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Medvedev Is Out: Anti-Corruption Protests Cost Russia's Prime Minister his Future

The race for the premiership during Putin's 4th term has just begun

Russian Prime Minister Dmitry Medvedev Vedomosti

At the March 26 protest rallies, which rocked Russia from the Baltic Sea to the Pacific Ocean, many Russian youngsters showed up carrying pairs of sneakers, a new symbol of corruption. The shoes referred to Russian Prime Minister Dmitry Medvedev’s predilection for ordering sneakers and other clothing online, as humorously exposed in opposition leader Alexei Navalny’s viral Youtube investigation.

For millions of Russians, Medvedev is now the face of state corruption. But for Russia’s elite, he was much more than just a prime minister over the last five years.

In 2011, when Medvedev was still president, he made a deal with Vladimir Putin that entered the Russian political narrative as the infamous “castling”: Putin would return to the Kremlin and give the post of prime minister back to Medvedev.

Since then, the elite have viewed Medvedev as Putin’s right-hand man and his most obvious natural successor. Some even argue that a future “re-castling” was part of the original “castling” agreement.

Since the early 2000s, when Medvedev was appointed Putin’s chief-of-staff, the duo have developed a close bond. Their duumvirate during Medvedev’s 2008-2012 presidency — known as a “tandem” — has hardly any analogy in Russia’s history. The shadow of this duumvirate continued to shape Russia’s political hierarchy and the imagery of power long after that tandem ended. Who else but Medvedev could be seen working out — or just having a cup of tea — with Russia’s all-powerful president?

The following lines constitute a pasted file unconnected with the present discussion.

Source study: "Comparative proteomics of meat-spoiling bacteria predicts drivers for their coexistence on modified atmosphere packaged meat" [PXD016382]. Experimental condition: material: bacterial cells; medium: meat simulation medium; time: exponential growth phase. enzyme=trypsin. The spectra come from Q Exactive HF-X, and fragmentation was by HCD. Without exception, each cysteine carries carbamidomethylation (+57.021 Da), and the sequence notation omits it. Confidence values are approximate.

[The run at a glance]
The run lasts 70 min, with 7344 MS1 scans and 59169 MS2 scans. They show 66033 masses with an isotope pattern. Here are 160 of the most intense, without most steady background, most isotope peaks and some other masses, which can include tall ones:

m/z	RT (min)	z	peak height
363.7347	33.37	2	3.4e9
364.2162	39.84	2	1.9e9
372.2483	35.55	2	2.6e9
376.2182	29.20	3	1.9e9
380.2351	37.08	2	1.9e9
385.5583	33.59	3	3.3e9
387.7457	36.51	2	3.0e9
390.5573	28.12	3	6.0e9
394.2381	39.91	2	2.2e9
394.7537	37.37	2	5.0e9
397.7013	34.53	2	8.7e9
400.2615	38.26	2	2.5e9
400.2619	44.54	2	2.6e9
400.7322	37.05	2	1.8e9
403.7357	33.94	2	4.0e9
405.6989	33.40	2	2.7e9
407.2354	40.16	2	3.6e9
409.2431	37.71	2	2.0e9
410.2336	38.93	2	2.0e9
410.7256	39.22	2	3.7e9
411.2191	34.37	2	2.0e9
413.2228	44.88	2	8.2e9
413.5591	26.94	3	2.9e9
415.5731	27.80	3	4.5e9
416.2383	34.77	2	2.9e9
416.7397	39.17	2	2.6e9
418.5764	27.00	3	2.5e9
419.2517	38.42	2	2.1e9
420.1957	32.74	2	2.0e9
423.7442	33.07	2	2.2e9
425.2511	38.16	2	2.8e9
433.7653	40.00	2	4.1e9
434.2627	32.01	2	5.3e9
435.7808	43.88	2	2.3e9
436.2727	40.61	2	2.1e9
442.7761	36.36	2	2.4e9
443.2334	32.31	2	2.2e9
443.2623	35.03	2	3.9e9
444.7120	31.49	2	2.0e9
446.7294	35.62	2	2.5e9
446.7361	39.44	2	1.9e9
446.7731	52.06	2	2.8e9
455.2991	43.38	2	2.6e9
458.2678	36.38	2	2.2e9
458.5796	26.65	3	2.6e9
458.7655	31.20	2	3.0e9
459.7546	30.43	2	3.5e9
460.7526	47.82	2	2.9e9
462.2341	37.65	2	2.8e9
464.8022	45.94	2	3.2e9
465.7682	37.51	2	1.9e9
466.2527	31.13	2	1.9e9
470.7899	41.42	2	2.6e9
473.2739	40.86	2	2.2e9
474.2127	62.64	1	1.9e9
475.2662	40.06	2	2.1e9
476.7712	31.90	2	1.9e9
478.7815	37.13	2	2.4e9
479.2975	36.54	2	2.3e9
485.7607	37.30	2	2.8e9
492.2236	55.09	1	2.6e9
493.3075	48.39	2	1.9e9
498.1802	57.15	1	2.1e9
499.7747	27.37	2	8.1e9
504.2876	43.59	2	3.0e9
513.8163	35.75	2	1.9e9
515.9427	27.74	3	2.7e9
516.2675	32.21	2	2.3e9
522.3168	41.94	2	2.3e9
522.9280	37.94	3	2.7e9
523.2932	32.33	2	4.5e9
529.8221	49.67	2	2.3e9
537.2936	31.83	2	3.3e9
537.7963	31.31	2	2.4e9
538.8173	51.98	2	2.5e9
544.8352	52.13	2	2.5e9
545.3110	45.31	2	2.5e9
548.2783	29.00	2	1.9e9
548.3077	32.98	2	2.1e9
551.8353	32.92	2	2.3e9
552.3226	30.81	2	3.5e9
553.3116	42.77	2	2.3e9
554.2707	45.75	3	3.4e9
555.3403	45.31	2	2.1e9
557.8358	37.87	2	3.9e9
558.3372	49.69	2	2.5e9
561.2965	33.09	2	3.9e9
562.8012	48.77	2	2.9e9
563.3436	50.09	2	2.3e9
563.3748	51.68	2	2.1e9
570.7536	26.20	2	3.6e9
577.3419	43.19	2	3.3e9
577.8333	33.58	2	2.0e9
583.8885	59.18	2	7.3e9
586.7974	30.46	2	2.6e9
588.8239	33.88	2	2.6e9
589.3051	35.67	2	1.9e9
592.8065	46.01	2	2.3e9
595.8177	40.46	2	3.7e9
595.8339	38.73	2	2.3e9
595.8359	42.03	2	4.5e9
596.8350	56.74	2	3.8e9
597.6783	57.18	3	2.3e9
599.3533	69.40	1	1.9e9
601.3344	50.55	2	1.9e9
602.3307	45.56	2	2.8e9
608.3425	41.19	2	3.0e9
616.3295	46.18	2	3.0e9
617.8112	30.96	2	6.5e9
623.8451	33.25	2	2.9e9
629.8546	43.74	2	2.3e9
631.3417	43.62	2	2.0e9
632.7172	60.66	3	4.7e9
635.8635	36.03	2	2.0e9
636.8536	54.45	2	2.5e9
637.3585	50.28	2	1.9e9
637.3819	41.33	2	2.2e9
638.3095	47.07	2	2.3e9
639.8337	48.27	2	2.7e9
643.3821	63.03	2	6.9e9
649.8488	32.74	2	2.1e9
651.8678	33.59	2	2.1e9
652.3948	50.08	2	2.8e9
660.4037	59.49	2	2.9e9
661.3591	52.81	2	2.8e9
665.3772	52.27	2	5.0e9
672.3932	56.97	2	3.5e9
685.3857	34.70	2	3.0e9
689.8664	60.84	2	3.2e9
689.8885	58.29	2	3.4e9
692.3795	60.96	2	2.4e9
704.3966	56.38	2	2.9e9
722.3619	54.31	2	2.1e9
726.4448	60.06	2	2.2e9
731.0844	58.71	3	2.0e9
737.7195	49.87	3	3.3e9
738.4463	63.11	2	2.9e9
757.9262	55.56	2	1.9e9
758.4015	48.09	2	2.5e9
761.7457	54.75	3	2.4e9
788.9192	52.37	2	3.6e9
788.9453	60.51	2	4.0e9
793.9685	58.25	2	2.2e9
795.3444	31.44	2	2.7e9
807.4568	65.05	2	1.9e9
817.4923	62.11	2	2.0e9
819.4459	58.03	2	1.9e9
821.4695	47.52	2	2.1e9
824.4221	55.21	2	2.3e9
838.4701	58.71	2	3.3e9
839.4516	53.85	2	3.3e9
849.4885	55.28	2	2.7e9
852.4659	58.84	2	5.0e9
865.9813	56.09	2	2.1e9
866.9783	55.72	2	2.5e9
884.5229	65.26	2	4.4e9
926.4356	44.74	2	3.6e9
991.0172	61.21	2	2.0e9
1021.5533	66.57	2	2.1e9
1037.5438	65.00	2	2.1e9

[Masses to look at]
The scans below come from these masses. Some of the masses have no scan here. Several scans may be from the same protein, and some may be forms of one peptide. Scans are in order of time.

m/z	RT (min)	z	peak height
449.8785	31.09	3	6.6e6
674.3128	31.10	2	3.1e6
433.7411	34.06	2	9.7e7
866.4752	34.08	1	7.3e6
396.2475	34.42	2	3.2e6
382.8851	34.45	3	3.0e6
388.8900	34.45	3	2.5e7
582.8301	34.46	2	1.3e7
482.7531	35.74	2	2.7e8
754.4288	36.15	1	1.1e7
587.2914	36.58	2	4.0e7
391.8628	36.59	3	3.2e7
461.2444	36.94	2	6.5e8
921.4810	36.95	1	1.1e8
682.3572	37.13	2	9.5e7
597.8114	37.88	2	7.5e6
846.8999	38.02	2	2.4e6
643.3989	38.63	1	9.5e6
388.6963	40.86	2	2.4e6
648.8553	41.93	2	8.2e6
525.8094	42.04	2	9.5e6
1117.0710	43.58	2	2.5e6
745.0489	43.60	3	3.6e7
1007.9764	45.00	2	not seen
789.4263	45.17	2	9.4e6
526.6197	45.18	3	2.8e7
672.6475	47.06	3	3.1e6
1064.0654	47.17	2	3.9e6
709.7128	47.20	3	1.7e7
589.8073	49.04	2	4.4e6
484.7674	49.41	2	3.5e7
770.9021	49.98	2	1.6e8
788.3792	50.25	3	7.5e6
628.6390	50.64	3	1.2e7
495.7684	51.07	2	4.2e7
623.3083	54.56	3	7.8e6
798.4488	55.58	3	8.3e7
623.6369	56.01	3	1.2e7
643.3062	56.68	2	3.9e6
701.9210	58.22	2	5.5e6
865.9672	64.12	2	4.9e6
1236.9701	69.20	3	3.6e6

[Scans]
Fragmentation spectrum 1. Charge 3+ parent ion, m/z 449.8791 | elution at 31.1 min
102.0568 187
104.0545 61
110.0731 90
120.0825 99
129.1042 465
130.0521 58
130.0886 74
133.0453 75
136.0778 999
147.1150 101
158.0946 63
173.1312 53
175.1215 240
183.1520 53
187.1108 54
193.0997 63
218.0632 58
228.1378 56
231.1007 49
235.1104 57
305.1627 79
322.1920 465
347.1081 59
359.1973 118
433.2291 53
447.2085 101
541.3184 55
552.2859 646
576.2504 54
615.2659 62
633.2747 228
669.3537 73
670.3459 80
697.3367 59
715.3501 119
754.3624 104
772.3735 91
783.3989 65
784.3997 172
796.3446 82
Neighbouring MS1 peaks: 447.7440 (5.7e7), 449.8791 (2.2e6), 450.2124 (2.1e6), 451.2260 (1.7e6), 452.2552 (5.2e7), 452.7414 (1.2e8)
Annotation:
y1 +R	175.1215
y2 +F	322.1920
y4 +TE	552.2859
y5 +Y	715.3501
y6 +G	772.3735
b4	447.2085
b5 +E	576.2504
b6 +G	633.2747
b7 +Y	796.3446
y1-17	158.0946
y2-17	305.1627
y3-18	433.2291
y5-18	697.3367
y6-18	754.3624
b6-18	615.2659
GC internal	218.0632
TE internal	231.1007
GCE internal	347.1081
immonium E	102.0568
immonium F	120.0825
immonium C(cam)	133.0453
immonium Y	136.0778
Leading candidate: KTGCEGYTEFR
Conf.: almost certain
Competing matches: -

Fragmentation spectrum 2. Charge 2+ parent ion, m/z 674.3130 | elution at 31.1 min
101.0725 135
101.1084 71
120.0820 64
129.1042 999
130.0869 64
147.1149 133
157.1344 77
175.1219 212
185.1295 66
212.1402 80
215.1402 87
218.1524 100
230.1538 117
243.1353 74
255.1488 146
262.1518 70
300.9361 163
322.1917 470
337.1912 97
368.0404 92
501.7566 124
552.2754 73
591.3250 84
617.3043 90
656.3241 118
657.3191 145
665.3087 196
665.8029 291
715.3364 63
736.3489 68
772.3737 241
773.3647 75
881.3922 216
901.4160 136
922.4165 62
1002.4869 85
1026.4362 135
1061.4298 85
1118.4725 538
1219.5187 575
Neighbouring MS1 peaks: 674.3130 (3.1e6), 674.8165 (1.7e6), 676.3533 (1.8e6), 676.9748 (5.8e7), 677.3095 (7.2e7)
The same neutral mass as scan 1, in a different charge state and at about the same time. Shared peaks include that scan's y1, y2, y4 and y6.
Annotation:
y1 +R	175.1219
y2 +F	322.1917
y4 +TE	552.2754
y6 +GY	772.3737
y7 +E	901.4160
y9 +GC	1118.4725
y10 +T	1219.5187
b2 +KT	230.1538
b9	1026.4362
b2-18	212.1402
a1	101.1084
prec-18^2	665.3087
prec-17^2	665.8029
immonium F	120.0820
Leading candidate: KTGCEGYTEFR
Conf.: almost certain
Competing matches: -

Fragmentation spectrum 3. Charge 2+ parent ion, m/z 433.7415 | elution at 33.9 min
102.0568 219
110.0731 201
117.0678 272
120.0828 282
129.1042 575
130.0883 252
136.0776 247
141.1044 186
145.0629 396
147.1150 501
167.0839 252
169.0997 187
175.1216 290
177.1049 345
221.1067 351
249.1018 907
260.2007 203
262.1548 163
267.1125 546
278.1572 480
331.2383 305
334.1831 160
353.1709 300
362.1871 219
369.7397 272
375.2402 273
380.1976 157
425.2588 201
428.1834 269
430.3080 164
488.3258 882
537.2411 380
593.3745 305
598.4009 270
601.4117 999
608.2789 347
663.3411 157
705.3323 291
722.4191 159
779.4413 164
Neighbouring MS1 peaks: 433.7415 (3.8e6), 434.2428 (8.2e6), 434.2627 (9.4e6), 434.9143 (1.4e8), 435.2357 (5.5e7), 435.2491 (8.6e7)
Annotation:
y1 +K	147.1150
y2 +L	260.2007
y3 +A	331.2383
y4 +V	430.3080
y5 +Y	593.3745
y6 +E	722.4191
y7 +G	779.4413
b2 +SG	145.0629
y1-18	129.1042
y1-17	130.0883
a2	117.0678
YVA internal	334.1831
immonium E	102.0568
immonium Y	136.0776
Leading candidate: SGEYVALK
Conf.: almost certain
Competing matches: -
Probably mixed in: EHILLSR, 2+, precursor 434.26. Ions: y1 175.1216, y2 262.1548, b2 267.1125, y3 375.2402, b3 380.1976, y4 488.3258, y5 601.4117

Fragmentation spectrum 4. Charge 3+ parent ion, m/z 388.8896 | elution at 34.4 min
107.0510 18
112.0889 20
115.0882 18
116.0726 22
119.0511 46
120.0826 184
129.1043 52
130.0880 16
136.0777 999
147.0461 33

But now, Navalny’s investigation and the subsequent protest rallies have dramatically altered Russia’s political landscape. On March 28, Medvedev received a special invitation from the president to join him for a trip to Russia’s Far North — again, a signal to the elite that Putin places high trust in Medvedev. But now this will hardly deceive Russia’s political establishment.

“Medvedev has lost his shot at a future presidency,” a source close to the authorities told The Moscow Times on condition of anonymity.

“He’s not going to keep his bench-warmer seat,” agrees political analyst Yevgeny Minchenko. According to Gleb Pavlovsky, a former Kremlin advisor, Medvedev’s strategic stance has dramatically weakened. He is unlikely to keep his prime minister post after Putin’s re-election in March 2018. This will put an end to his long-term political ambitions.

According to The Moscow Times’ sources, Vladimir Putin will most likely announce his presidential bid next fall. Few doubt that he will begin his fourth and, supposedly, final presidential term with a new government.

In the mid-2000s, Putin appointed so-called seat-filler prime ministers who lacked real influence and ambition. Today, however, observers note that he no longer has this option. During this election, Putin will have to show the nation his new agenda and vision for the future, argues Minchenko. This necessity will determine who he chooses as his right hand man and Russia’s second political authority as framed in the Constitution.

“Former finance minister Alexei Kudrin, Moscow Mayor Sergei Sobyanin and the president’s representative in the Far East, Yuri Trutnev, all have better chances,” says Minchenko.

The choice will be less about name than reputation. Putin will have to pick someone from one of two categories, says Pavlovsky: either a prime minister “for the elite,” or a prime minister “for the nation.” In the Russian context, these are fundamentally opposite political directions. The former would mean relying on a liberal-minded politician close to economic circles, but with little popularity among the masses. The latter would be a well-known “silovik,” a representative of the military or national security establishment.

The prime ministerial chair is historically viewed in Russia as a springboard to the presidency. With Dmitry Medvedev now a lame duck, the backstage race for the premiership and, potentially, to succeed Putin — a race whose energy has been pent up in the “castling game” for at least a decade — will break loose and quickly gain momentum.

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